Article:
Thanks to a ruling by the 10th Circuit Cort of Appeals, women can now legally go topless in six western states.
Topfree demonstrations have taken place in many of the six states impacted by the ruling.
The audio of the arguments before the 10th Circuit.
The text of the final ruling:
The states covered by the 10th Circuit
- District of Colorado.
- District of Kansas.
- District of New Mexico.
- Eastern District of Oklahoma.
- Northern District of Oklahoma.
- Western District of Oklahoma.
- District of Utah.
- District of Wyoming
OTOH, the 7th and 8th circuits have ruled that states can set laws against women going topless. Their legal logic is that the 14th Amendment allows gender based discrimination as long as it is not “invidious”. Please listen to the audio!
The definitions I saw for invidious are:
- (of an action or situation) likely to arouse or incur resentment or anger in others.
- (of a comparison or distinction) unfairly discriminating; unjust.
So, in your lay opinion, does a law against a woman being topless match either or both of those definitions?
I’d love to hear the 9th Circuit come down on the matter. Since the circuits are split, it is likely to come before SCOTUS on of these years.
But, just so you dont get too giddy with hard won freedom, a woman in Utah is fighting criminal charges for bring topless in her own home. Her stepchildren, two boys, 9 and 13, and a 10-year-old girl, unexpectedly saw her topless when she and her husband had stripped down in their garage after getting insulation fibers in their clothes. The three were embarassed. Stepmom didn’t immediately grab for a cover-up and instead used it as a teachable moment about gender equality.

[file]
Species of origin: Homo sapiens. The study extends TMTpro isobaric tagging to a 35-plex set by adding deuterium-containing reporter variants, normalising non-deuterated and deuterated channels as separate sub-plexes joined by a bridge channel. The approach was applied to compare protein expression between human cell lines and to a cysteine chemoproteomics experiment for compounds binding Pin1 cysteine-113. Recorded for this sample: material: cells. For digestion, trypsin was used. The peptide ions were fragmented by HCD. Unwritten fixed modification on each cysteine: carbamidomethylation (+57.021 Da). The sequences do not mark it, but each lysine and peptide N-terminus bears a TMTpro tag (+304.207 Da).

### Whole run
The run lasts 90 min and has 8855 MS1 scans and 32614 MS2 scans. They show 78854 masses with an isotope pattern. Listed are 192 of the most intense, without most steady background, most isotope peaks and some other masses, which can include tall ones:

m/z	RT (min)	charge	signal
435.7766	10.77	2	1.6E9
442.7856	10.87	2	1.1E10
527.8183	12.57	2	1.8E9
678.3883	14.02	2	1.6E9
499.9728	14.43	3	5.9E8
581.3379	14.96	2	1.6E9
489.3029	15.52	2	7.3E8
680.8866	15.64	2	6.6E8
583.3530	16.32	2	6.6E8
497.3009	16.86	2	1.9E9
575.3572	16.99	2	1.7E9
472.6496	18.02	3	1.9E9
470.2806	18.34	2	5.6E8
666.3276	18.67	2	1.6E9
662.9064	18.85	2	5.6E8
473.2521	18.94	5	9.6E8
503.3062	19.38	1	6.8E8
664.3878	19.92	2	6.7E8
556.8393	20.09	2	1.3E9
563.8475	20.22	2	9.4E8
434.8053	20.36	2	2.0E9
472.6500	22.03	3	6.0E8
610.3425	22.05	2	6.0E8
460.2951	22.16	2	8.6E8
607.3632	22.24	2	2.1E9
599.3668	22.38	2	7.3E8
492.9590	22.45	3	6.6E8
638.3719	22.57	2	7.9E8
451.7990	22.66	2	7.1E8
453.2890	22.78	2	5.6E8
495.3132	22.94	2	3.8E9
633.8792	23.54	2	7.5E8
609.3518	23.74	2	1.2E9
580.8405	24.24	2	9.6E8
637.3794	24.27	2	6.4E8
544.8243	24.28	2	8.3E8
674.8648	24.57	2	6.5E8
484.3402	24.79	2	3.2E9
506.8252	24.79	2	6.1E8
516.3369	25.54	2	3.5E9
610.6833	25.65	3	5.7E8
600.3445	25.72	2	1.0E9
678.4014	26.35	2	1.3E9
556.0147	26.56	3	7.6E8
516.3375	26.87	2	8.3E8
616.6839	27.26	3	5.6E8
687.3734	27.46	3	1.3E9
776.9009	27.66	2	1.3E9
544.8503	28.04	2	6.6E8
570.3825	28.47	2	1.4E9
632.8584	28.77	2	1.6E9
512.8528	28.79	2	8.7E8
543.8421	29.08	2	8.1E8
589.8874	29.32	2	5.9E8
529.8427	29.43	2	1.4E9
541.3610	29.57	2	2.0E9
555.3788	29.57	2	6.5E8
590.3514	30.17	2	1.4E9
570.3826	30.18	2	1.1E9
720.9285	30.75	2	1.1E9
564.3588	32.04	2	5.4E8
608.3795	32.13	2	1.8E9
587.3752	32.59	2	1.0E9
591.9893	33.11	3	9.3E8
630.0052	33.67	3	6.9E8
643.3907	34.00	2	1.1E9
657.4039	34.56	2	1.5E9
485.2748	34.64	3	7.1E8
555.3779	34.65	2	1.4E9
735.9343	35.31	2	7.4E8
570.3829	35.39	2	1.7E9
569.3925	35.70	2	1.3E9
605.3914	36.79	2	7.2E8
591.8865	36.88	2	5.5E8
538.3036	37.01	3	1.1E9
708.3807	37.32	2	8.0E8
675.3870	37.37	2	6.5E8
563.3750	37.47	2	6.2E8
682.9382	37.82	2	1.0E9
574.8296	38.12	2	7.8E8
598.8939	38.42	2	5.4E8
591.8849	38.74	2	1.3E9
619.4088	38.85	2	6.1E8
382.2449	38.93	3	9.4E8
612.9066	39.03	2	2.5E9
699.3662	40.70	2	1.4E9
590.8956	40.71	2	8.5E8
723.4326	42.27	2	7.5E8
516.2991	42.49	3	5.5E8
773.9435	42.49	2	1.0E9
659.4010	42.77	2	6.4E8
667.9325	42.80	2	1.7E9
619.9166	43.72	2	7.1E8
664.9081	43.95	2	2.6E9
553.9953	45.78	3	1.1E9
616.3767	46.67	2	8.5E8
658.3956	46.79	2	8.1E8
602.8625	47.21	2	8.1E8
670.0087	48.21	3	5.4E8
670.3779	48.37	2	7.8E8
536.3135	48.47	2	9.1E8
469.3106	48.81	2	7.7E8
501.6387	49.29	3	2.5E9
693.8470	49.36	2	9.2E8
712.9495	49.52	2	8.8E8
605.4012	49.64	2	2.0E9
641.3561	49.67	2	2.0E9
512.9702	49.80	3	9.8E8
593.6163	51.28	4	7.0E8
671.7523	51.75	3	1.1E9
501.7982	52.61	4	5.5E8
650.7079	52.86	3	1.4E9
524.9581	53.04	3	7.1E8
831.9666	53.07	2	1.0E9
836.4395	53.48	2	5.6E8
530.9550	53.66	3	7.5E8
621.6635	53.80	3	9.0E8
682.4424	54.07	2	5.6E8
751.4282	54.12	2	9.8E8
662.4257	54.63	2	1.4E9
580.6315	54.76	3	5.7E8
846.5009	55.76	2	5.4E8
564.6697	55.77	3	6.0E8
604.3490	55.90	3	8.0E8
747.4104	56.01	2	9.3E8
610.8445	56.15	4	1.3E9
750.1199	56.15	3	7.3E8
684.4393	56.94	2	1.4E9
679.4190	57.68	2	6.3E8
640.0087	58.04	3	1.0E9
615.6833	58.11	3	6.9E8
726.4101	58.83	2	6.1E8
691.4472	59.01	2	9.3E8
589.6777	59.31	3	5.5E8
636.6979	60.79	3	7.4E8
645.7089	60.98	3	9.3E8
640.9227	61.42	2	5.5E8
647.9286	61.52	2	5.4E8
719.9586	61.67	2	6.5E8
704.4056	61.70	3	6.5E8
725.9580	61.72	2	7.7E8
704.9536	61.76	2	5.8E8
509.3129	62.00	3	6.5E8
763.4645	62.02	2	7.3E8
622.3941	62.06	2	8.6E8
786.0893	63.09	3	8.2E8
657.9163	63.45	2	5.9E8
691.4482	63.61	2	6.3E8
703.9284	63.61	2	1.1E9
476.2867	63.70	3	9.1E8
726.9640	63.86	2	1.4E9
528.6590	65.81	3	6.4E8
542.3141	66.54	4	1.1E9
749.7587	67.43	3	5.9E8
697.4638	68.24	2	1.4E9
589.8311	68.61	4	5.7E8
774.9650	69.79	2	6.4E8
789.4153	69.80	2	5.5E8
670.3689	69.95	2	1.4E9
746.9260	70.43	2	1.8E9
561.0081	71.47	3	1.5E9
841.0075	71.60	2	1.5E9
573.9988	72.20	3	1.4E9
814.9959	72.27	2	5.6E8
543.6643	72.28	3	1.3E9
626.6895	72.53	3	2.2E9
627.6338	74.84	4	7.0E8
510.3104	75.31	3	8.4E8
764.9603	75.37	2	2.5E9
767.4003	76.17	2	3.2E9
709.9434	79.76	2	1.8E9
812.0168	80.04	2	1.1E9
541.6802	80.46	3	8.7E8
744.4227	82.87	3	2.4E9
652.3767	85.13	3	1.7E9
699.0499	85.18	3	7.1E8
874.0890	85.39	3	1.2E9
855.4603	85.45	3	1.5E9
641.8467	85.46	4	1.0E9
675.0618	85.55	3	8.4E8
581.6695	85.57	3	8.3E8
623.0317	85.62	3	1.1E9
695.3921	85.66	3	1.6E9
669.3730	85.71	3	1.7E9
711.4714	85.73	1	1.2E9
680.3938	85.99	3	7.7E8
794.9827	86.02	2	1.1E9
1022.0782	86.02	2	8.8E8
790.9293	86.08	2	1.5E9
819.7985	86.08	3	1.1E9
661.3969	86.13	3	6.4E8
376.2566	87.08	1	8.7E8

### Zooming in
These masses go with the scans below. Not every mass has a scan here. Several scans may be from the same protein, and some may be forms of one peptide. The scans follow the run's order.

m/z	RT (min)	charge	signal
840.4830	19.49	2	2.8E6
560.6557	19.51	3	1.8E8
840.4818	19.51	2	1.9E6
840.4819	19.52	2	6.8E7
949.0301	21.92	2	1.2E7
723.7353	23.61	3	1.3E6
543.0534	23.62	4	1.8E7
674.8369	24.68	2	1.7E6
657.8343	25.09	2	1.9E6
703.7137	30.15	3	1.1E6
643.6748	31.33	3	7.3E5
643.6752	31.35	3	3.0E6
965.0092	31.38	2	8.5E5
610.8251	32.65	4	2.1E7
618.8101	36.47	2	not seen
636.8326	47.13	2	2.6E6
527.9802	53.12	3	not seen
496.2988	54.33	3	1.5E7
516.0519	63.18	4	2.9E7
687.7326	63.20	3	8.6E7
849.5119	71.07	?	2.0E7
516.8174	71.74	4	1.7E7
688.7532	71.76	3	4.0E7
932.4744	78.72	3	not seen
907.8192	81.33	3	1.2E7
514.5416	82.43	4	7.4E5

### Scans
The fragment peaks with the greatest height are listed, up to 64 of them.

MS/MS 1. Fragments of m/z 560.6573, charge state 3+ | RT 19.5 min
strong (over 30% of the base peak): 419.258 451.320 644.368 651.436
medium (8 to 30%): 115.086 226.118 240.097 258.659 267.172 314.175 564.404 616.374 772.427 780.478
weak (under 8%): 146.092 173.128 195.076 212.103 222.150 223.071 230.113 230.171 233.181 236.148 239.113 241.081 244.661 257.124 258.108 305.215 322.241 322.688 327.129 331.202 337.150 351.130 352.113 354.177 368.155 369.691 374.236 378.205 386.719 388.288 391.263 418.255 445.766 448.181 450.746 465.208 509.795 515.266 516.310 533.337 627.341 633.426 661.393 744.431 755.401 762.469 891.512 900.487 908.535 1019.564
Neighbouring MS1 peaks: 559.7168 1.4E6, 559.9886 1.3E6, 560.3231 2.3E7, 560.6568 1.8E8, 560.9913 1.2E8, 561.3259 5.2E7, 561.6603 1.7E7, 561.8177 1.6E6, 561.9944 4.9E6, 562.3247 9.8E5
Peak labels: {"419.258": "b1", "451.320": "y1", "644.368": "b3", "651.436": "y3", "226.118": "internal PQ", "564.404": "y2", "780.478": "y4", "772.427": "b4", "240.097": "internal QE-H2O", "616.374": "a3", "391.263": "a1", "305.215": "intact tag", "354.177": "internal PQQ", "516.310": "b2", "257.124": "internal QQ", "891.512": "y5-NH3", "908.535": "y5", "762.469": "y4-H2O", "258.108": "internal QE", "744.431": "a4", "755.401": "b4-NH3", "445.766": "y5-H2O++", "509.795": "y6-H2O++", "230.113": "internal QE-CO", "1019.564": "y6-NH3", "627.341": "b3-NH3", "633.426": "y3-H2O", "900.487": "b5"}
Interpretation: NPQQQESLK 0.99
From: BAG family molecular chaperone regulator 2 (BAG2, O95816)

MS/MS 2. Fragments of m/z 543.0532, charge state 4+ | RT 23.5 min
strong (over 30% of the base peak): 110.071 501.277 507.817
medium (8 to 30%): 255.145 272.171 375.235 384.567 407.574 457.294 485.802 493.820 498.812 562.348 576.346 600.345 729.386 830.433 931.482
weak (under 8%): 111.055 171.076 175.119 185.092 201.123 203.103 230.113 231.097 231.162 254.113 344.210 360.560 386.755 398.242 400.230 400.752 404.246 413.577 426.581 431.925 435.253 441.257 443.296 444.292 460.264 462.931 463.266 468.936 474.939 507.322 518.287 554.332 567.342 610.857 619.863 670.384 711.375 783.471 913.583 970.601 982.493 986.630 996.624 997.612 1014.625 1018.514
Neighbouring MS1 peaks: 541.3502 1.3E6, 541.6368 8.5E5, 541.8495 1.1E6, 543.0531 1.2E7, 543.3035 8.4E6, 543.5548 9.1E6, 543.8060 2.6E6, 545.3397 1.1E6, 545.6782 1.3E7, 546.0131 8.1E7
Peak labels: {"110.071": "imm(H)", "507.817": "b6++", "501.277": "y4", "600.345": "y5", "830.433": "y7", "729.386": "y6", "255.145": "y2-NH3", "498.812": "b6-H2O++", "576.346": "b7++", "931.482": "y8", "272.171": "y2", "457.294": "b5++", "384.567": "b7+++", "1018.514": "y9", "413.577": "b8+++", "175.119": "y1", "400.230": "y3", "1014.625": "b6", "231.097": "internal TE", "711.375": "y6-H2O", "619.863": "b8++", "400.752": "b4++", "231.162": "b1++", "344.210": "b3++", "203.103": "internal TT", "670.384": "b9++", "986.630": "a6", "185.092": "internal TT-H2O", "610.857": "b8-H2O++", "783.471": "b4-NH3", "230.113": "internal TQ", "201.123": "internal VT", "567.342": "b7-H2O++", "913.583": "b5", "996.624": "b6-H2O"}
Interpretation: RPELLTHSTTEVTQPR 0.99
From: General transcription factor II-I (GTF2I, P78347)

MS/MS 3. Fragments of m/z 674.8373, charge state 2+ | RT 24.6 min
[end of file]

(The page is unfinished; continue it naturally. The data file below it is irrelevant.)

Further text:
The kids mentioned it to the biological mom who went to the police. Three counts of “lewd exposure to a child” charges were filed under Utah State law.
You heard that right. Even the 10-year-old girl. It is considered lewd in Utah for a girl to see a woman’s breasts. The 10th Circuit ruling is now part of her defense. Her husband was just as topless and, of course, could not be charged.
What is even more bizarre is that nobody is sure when this happened. The defendant thinks it was 2016 while the prosecution thinks it was 2017 or 2018 but didn’t file until Feb 2019.
Utah argues that the ruling only applies to city ordinances and not state law. They also argue that if the state law is overturned there will be “unforeseen consequences”. They assert it would no longer be illegal for a molester to touch a young girl’s breasts. Are they implying that it is currently legal for molesters to play with young boy’s breasts? Their logic is both unfathomable and spurious.
There is a very good reason I don’t live in Utah.